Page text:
Tag Archives: Natalie Merchant

Natalie Merchant talks with Street Roots

By Sue Zalokar, Staff Writer

For the tuned in, turned on youths of the 1980s, Natalie Merchant’s lilting quiver was a siren’s song; a soothing intellectual voice for a generation of young Americans.

Her audience has grown up with her, and with her latest tour, they’re bringing their kids along.

At 16 years old, disenchanted with high school bureaucracy, Merchant began college on an advanced placement track.  It was while she was a DJ for her college radio station that she met the other members of what was to become 10,000 Maniacs. Between 1981 and 1993, Merchant’s lyrics and voice were among the most iconic sounds in the new alternative music scene.

Since 1993, Merchant has had a successful solo career, and on Oct. 4 she will be performing with the Oregon Symphony at the Arlene Schnitzer Concert Hall.

Her most recent album, “Leave Your Sleep” (2010), brings to life poetry written about and by children of the Victorian era, and more recently, the hearts of New York City school children. The album, which took more than five years to produce, was a gift for her daughter, but it has become a gift to children of all ages.

Over the phone, Merchant’s voice is as glorious when she speaks as when she sings. She’s explaining why she is late in calling for the interview, and I find myself engaged in an organic conversation with one of the most remarkable voices of the last quarter century.

She starts our conversation by telling me about the one she just left after dropping her daughter off at school.

Natalie Merchant: There has been a case of whooping cough at our school. So I was having a conversation revolving around immunizations and Victorian child death. It’s amazing how many illnesses we just don’t deal with because we immunize.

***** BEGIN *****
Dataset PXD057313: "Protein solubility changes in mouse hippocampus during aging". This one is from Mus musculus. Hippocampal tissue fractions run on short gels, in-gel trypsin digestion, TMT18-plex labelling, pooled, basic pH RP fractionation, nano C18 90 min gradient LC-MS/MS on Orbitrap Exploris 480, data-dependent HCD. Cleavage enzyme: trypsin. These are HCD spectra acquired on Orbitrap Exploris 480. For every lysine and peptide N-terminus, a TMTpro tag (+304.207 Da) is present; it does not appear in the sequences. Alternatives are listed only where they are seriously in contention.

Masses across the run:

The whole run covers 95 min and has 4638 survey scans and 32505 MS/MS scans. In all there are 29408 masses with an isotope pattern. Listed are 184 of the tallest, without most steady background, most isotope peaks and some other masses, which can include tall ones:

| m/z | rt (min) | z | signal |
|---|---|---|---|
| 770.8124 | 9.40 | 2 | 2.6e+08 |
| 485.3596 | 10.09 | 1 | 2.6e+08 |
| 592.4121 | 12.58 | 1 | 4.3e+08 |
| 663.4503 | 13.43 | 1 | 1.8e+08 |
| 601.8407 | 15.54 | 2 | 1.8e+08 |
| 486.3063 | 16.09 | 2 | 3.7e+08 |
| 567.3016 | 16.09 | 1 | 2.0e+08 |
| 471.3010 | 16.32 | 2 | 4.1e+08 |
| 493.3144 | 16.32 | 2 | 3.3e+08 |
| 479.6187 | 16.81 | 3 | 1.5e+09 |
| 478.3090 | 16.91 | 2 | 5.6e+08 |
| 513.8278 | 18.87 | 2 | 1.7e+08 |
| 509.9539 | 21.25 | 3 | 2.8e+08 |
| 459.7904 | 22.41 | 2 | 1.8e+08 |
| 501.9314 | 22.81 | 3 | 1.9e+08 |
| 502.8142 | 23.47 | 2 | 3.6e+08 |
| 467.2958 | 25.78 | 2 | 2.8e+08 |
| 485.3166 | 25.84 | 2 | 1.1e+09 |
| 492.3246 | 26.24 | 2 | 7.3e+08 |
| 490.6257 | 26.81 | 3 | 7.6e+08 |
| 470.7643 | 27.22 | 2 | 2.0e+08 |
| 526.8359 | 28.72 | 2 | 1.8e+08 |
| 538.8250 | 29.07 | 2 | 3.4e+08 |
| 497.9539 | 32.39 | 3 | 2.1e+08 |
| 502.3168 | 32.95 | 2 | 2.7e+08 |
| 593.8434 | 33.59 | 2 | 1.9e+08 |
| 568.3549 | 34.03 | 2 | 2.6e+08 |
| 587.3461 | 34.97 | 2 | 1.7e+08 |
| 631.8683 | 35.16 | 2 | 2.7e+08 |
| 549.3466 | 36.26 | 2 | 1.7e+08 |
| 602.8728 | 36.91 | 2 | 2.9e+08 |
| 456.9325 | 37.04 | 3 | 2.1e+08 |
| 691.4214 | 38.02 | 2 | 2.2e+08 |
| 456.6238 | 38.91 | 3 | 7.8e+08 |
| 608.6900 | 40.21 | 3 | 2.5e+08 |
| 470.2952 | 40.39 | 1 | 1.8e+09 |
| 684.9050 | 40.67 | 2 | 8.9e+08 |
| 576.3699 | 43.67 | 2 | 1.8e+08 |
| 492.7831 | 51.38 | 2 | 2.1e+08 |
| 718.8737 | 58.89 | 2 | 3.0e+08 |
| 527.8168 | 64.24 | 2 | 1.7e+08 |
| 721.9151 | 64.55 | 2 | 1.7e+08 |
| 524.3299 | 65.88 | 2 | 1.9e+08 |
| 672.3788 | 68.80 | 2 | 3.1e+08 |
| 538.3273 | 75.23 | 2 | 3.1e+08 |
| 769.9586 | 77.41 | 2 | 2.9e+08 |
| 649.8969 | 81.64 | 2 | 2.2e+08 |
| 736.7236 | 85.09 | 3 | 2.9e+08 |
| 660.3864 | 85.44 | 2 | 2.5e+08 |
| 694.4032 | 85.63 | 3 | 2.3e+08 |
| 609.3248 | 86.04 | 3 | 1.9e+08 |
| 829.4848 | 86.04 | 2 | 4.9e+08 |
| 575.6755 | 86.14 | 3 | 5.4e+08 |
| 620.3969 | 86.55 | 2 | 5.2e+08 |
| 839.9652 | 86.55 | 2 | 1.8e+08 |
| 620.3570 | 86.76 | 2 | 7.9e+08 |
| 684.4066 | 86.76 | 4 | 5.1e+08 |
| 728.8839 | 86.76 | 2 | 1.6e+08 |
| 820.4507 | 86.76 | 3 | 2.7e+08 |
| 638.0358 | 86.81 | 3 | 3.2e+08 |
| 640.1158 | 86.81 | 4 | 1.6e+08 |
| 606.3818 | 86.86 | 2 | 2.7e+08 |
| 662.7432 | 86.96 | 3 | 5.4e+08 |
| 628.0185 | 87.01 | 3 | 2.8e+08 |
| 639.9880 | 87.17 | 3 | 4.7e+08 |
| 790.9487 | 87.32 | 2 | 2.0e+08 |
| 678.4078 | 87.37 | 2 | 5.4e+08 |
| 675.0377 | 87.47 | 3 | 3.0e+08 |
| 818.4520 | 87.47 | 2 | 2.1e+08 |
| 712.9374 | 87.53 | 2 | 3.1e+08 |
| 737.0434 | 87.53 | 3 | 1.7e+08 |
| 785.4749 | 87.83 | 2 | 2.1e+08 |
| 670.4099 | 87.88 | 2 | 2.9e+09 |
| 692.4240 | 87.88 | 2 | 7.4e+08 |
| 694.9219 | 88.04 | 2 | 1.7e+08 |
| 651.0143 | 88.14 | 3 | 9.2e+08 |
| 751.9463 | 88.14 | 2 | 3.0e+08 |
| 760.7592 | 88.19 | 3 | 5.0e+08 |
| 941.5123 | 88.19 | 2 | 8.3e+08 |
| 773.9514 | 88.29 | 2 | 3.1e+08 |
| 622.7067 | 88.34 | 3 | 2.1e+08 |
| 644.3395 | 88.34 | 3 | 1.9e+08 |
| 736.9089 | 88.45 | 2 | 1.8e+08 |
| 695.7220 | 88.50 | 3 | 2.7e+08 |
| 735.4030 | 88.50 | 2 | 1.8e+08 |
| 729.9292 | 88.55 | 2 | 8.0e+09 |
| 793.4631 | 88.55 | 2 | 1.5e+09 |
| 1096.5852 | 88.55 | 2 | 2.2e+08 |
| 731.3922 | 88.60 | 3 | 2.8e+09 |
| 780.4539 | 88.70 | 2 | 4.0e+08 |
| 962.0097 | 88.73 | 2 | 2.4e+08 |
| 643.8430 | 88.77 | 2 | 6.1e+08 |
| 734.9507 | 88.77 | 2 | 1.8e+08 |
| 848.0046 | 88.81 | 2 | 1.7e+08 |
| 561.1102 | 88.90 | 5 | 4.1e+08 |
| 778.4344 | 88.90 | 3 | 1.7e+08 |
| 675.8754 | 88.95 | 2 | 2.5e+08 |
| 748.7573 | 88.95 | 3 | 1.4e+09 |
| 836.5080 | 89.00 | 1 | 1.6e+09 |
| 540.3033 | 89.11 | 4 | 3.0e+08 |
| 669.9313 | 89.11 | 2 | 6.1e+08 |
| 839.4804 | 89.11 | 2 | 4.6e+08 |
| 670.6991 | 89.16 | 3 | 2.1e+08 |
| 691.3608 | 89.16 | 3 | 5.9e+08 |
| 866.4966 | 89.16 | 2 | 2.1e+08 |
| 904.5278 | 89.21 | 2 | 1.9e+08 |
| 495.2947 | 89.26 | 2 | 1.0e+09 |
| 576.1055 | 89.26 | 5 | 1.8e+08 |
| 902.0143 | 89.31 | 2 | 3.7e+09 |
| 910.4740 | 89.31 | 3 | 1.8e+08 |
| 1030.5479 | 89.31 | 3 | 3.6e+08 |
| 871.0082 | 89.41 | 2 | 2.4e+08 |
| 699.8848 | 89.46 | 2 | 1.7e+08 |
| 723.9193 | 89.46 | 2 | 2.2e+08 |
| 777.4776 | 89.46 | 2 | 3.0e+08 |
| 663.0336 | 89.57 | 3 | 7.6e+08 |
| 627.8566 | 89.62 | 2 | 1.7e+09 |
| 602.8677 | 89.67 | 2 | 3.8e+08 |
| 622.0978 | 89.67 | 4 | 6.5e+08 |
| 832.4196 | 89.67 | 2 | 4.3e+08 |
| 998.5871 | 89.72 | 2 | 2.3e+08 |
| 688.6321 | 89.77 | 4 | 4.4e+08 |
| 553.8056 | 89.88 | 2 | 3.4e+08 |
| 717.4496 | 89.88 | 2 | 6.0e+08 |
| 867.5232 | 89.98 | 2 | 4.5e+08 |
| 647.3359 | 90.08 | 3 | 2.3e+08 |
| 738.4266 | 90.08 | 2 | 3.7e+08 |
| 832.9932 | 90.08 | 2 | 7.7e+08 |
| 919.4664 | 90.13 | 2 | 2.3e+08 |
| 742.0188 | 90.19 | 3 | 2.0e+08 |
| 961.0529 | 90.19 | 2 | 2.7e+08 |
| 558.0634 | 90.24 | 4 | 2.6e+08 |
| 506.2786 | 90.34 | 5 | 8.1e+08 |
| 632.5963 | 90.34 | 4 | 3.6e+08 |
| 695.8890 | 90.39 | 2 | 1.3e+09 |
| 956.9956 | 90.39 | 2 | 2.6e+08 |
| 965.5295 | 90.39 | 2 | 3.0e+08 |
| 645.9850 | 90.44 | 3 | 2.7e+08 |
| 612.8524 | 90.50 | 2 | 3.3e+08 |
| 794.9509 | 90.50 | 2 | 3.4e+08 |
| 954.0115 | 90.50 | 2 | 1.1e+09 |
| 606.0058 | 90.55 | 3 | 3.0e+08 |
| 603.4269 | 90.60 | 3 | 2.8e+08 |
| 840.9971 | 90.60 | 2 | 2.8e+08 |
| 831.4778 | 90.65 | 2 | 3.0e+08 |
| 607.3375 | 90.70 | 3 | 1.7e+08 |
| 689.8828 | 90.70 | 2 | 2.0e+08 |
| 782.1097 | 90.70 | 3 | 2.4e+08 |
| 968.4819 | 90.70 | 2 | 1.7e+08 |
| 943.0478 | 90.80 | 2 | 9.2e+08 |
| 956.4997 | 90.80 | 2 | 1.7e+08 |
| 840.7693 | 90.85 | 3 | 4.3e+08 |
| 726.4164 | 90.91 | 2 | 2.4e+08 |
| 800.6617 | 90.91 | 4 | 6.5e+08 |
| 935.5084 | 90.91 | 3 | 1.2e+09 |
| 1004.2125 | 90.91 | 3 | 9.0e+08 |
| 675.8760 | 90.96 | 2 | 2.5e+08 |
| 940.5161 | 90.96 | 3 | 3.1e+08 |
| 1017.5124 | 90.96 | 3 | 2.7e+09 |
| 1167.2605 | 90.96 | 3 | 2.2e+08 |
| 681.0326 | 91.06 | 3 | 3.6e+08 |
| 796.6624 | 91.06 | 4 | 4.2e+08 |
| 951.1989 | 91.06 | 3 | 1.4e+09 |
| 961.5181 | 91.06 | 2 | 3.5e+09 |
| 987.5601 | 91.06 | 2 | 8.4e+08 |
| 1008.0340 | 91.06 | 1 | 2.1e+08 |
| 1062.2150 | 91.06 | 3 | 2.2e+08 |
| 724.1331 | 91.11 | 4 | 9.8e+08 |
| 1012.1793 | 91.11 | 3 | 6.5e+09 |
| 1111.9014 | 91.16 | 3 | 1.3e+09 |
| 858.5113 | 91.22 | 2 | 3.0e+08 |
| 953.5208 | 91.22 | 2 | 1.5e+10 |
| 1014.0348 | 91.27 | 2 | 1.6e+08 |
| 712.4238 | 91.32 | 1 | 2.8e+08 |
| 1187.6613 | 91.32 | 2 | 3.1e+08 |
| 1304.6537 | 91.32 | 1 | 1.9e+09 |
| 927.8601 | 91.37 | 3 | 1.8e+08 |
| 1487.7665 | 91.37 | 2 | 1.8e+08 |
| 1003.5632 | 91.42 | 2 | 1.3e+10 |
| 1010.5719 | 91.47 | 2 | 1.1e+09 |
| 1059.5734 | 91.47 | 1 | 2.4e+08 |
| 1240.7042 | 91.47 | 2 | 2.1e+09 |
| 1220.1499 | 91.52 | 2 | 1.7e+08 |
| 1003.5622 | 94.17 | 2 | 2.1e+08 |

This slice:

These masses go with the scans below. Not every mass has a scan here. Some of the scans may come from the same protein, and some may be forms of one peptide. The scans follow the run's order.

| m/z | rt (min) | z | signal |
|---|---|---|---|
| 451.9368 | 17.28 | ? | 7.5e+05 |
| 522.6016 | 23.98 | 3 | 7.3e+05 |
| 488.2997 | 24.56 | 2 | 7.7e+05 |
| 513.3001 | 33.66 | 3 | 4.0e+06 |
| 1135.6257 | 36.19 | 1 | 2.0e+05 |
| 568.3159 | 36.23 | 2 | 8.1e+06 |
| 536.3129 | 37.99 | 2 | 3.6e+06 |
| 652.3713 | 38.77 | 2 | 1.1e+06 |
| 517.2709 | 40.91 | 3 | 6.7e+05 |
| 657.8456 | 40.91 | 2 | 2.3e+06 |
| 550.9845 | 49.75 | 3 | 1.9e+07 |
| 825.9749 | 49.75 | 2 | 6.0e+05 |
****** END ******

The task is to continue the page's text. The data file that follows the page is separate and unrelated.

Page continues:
Sue Zalokar: We have had 650 cases reported in Portland this year — more than twice as many as this time last year. That alone is a good argument for immunizing children.

N.M.: Woodstock (New York) is well known for families that don’t immunize. Actually when I had my child, I lived on the other side of the river from Woodstock. I was told not to take my child across the river until she was a year old because there is so much meningitis and whooping cough.

S.Z.: Did you immunize your daughter?

N.M.: I did because I travel frequently and we lived in Spain quite a bit. My husband is Spanish. We lived on the Southern coast of Spain. It just felt like the responsible thing to do. I did a lot of research. It was the thimerosal that was really frightening, but our pediatrician was able to ensure that there was no thimerosal, or preservatives of that nature, in the vaccines. Continue reading

Extra! Exra!

Even the busiest weekend plans have room for friendly smile and a good read. So swing by the local turf tomorrow morning and pick up the latest edition of Street Roots. Your vendor will thank you and you’ll be glad you’ve got your copy before they sell out! Here’s what’s rolling on the press now:

Natalie Merchant: An discussion with the former 10,000 Maniac’s front woman about her life today, her passion for music for all ages, and her latest tour.

Veterans could soon join ranks of specialty courts: Multnomah County is preparing to start a special veterans-only docket to address the circumstances behind former soldiers caught up in criminal behavior. Service providers who to learn why so many veterans who had no problems in the service, return to enter our criminal justice system.

Lenders bypass foreclosure mediation law: Created to help keep Oregonians in their homes, the state program appears thwarted by bank tactics.

Realtors’ constitutional rewrite: The national push to end real estate transfer taxes has one real estate agent crying foul.

Plus, commentaries by police activist Jo Ann Hardesty and Portland Police Chief Mike Reese on the latest report on the Portland Police Bureau, words of wisdom from Mel Favara and the Bicycle Transportation Alliance, and more news and poetry from the homeless front. Get your edition early, and spare a smile or two for your fellow reader. Thank you!